February 25, 2015



Pegaso Models - Ref. 75-106
75 mm - Metal
Sculpted by Carles Vaquero
Painted by Alexander Cortina



This is the second Secutor-class gladiator of Pegaso Models in the 75 mm range, and obviously it is designed to pair up wonderfully with the Alexandros Models Retiarius (ref. SPQR/46), which is of the same size and also sculpted by Carles Vaquero.

The Secutor was the 'natural' adversary of the Retiarius in the Roman arenas, and, as with all gladiators, their armour and weapons were adapted as to ensure a balanced and fair fight. Armed with a short stabbing sword, the Secutor wore a rounded helmet with two small loopholes, a shield and a protective greave on the left leg. Except for the helmet, this was all very similar to the Murmillo. On the other hand and apart from a brimmed shoulderplate, the Retiarius was barely protected, but he had a long trident with which he could fend off his opponent or pierce him, and a large fishnet to hit and entangle his challenger before he would be able to give the deathblow. Mind, it is a wide-spread misconception that gladiatorial fights always ended in the dead of the vanquished party. For their owners, gladiators were a valuable form of livestock!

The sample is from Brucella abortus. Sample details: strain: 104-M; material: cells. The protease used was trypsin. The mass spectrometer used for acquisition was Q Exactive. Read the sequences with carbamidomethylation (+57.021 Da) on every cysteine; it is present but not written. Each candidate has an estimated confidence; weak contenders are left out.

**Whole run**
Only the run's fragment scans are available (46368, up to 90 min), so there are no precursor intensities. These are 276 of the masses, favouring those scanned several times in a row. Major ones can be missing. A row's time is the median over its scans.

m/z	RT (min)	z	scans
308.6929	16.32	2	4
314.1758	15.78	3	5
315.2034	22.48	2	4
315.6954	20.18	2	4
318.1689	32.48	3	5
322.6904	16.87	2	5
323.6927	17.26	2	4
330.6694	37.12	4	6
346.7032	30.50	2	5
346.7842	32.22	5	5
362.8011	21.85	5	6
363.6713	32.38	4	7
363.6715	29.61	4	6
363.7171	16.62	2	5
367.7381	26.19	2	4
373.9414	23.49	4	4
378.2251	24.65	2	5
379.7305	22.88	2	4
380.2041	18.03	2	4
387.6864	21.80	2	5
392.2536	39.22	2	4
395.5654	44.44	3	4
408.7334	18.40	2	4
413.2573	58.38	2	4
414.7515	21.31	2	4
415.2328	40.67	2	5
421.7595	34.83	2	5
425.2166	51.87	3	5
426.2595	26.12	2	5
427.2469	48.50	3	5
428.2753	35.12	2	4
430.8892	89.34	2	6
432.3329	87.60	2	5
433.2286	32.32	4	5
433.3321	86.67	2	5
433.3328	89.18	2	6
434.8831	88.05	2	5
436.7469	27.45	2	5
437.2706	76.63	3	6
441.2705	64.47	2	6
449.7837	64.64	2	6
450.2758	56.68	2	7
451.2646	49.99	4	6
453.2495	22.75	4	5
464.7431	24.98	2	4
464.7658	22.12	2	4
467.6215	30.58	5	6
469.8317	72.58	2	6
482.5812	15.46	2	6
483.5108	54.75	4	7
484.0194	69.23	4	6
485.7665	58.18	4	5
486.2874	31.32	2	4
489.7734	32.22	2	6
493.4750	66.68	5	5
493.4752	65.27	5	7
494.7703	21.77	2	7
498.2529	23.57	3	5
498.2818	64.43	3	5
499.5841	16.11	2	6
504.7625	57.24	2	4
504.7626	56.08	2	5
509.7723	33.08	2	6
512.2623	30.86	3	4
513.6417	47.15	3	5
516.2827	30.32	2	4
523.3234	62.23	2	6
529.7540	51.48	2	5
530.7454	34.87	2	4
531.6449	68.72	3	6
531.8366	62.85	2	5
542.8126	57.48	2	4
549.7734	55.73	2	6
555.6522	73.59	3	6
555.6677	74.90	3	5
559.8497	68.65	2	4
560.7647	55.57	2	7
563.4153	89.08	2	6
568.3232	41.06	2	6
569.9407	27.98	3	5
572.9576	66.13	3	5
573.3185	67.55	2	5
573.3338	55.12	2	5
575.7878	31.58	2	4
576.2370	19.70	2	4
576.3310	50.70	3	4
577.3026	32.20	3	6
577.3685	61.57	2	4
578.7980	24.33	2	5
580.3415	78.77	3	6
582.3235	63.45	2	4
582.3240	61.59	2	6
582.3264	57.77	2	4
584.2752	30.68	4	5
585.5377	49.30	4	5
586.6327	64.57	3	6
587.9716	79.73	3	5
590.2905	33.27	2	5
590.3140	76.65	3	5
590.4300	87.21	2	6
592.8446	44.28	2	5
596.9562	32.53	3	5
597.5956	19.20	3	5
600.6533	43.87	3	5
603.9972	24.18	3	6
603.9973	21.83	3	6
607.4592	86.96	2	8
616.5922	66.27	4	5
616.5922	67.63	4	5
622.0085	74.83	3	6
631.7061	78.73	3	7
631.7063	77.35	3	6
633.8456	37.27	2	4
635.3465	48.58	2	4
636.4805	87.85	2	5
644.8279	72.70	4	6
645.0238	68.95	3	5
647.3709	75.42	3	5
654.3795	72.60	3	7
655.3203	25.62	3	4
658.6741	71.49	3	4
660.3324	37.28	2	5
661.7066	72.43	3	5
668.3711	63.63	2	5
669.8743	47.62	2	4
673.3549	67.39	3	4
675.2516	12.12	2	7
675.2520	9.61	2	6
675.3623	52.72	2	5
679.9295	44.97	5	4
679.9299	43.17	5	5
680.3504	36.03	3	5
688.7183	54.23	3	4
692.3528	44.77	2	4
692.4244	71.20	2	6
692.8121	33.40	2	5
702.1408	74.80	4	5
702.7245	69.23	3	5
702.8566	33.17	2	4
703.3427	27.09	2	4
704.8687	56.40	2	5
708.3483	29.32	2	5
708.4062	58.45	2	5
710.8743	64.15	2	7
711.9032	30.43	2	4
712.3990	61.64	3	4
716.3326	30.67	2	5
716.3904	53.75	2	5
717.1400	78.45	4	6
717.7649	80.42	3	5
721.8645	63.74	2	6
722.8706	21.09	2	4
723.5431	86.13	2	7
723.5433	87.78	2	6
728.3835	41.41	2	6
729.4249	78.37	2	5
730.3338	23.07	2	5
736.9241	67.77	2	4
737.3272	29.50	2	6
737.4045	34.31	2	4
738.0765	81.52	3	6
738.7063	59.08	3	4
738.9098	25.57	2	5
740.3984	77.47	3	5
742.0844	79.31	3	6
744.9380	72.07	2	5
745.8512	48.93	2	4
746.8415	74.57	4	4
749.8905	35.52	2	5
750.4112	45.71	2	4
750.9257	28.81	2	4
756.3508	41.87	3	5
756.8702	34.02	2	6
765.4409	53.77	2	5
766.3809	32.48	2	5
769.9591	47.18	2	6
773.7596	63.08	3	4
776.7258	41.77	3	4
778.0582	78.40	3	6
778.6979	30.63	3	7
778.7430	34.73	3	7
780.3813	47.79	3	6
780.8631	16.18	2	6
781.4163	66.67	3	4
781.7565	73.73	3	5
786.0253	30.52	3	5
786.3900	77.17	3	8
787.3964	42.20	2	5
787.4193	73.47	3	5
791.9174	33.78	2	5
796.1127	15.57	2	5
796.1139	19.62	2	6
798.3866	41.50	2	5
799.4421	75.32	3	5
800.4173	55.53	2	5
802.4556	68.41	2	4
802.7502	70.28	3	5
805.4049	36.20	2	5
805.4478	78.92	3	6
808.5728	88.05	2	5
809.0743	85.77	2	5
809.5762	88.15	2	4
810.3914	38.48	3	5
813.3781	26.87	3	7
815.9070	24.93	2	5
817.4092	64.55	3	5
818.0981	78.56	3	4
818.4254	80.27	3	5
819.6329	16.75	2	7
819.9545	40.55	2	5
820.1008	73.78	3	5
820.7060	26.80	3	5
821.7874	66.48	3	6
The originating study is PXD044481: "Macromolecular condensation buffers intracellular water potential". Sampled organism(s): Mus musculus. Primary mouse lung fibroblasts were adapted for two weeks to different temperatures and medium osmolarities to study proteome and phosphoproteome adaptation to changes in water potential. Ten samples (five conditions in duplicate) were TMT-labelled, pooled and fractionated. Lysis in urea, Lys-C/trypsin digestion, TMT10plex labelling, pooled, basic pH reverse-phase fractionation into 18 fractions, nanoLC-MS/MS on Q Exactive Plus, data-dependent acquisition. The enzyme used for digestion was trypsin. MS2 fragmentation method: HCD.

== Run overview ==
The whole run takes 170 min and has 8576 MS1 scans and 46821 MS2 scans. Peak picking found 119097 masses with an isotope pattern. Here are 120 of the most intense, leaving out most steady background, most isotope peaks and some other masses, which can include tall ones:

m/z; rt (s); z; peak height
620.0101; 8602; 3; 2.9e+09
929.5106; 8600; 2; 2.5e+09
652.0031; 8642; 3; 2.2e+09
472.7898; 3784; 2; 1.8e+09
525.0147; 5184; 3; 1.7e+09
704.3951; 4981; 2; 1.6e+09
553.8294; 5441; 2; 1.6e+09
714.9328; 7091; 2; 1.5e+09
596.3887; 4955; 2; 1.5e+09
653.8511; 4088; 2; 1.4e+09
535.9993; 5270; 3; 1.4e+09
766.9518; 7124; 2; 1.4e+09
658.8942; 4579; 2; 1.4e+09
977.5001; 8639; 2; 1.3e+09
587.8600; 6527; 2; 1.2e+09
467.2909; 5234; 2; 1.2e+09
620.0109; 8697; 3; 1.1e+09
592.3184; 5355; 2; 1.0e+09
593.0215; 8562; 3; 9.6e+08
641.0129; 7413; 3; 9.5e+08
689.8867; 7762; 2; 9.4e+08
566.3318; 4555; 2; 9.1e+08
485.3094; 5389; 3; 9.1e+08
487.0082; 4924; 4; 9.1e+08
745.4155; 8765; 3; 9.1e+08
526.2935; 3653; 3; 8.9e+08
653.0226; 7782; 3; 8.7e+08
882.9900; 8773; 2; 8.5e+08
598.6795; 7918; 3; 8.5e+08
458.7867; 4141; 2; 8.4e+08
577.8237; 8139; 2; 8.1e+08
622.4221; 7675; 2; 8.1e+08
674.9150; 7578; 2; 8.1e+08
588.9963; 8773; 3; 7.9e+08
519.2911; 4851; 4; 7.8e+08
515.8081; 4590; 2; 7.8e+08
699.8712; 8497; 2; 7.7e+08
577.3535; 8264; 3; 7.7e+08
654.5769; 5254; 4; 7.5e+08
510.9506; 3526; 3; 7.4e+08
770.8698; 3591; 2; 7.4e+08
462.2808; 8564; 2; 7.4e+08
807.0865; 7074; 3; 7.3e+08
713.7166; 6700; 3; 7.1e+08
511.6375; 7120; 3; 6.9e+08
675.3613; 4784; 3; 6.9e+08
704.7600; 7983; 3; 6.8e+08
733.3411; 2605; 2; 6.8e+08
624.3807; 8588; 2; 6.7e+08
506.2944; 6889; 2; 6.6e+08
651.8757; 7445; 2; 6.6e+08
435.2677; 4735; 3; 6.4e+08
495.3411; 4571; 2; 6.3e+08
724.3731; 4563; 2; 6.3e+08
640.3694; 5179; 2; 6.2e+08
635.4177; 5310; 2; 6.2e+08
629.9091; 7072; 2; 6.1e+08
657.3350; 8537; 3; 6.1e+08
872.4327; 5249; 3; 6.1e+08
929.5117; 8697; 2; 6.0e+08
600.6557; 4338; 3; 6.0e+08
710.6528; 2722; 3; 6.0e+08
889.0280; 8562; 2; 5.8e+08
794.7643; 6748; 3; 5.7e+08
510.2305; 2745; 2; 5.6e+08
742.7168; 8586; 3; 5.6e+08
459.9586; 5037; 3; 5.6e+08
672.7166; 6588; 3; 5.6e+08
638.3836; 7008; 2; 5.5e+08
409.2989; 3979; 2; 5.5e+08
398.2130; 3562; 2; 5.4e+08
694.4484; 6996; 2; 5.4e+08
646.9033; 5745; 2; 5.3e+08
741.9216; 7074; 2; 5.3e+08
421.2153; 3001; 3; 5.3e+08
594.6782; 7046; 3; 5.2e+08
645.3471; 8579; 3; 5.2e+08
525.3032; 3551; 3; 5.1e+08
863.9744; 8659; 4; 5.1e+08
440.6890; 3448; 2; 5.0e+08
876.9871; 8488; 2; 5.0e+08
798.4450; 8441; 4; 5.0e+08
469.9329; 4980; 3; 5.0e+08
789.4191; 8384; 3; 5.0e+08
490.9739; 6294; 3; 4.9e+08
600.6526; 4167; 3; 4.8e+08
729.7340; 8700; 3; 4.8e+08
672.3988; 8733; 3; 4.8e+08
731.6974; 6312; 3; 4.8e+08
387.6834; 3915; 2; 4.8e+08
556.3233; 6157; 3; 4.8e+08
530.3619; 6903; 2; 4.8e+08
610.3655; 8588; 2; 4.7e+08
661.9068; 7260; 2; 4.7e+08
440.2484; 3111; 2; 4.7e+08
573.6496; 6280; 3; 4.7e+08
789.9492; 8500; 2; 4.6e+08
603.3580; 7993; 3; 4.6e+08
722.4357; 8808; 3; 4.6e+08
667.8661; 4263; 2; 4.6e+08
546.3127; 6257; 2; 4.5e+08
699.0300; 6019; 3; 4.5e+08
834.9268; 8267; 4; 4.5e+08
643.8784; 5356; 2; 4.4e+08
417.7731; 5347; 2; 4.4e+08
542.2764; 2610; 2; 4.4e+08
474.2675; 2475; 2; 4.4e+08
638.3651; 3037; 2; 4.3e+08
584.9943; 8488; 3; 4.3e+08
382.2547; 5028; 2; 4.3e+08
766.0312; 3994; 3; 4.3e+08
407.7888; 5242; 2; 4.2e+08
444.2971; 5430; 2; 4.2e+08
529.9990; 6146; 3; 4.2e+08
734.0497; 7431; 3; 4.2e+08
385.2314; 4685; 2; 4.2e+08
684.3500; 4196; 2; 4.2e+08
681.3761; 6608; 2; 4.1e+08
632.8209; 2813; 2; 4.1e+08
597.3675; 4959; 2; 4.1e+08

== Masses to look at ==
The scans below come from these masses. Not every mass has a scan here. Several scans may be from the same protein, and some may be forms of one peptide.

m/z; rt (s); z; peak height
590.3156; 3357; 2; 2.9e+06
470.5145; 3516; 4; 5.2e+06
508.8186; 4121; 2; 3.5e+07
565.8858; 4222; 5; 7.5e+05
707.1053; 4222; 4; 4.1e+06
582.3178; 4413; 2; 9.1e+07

With this miniature Pegaso Models offers - yet again - quite an attractive miniature. Especially the helmet proper to the Secutor adds to the overall drama. It must have been a very unpleasant and claustrophobic feeling to have your head stuck in such an enclosing piece of metal, especially in the hot Mediterranean climate.

Given its limited amount of parts this miniature is also very simple to build. Cleverly cut at natural joints, the fit of parts is good. With my copy the torso-waist joint will need some putty to fill a small gap though. The visor of the typical Secutor helmet has been casted as a seperate part and the major head part has some rough detail around the eyes. Although this is a laudable effort of the sculptor, I do not know why this has been engineered like that because when the visor has been attached, nothing of the face's detail can be seen through the small loop holes. In short, just fix the visor and do not bother anymore!

Painting wise this miniature serves as a good excercise to get to grips with skintones and the reproduction of bronze or other metal parts. Also the large rectangular shield is an ideal canvas for elaborate designs, but you can keep it rather straithforward too with just one, nicely weathered colour or whatever. The box art painting done by the immensely talented Alexandre Bonastre Cortina may guide you on the path of enlightenment for that matter.

For the groundwork it might suffice to simulate just the bloodstained sand to grant a 360° view on the miniature, although you could go the extra mile and back it up with part of an arena wall or some kind of fence marking the edges of the 'battlefield'; and of course, posed against the Retiarius from Alexandros Models, you will end up with a very nice vignette of a gladiatorial fight.

Highly recommended.


© Pegaso Models - Painted by Alexandre Cortina

© Pegaso Models - Painted by Alexandre Cortina

© Pegaso Models - Painted by Alexandre Cortina

© Pegaso Models - Painted by Alexandre Cortina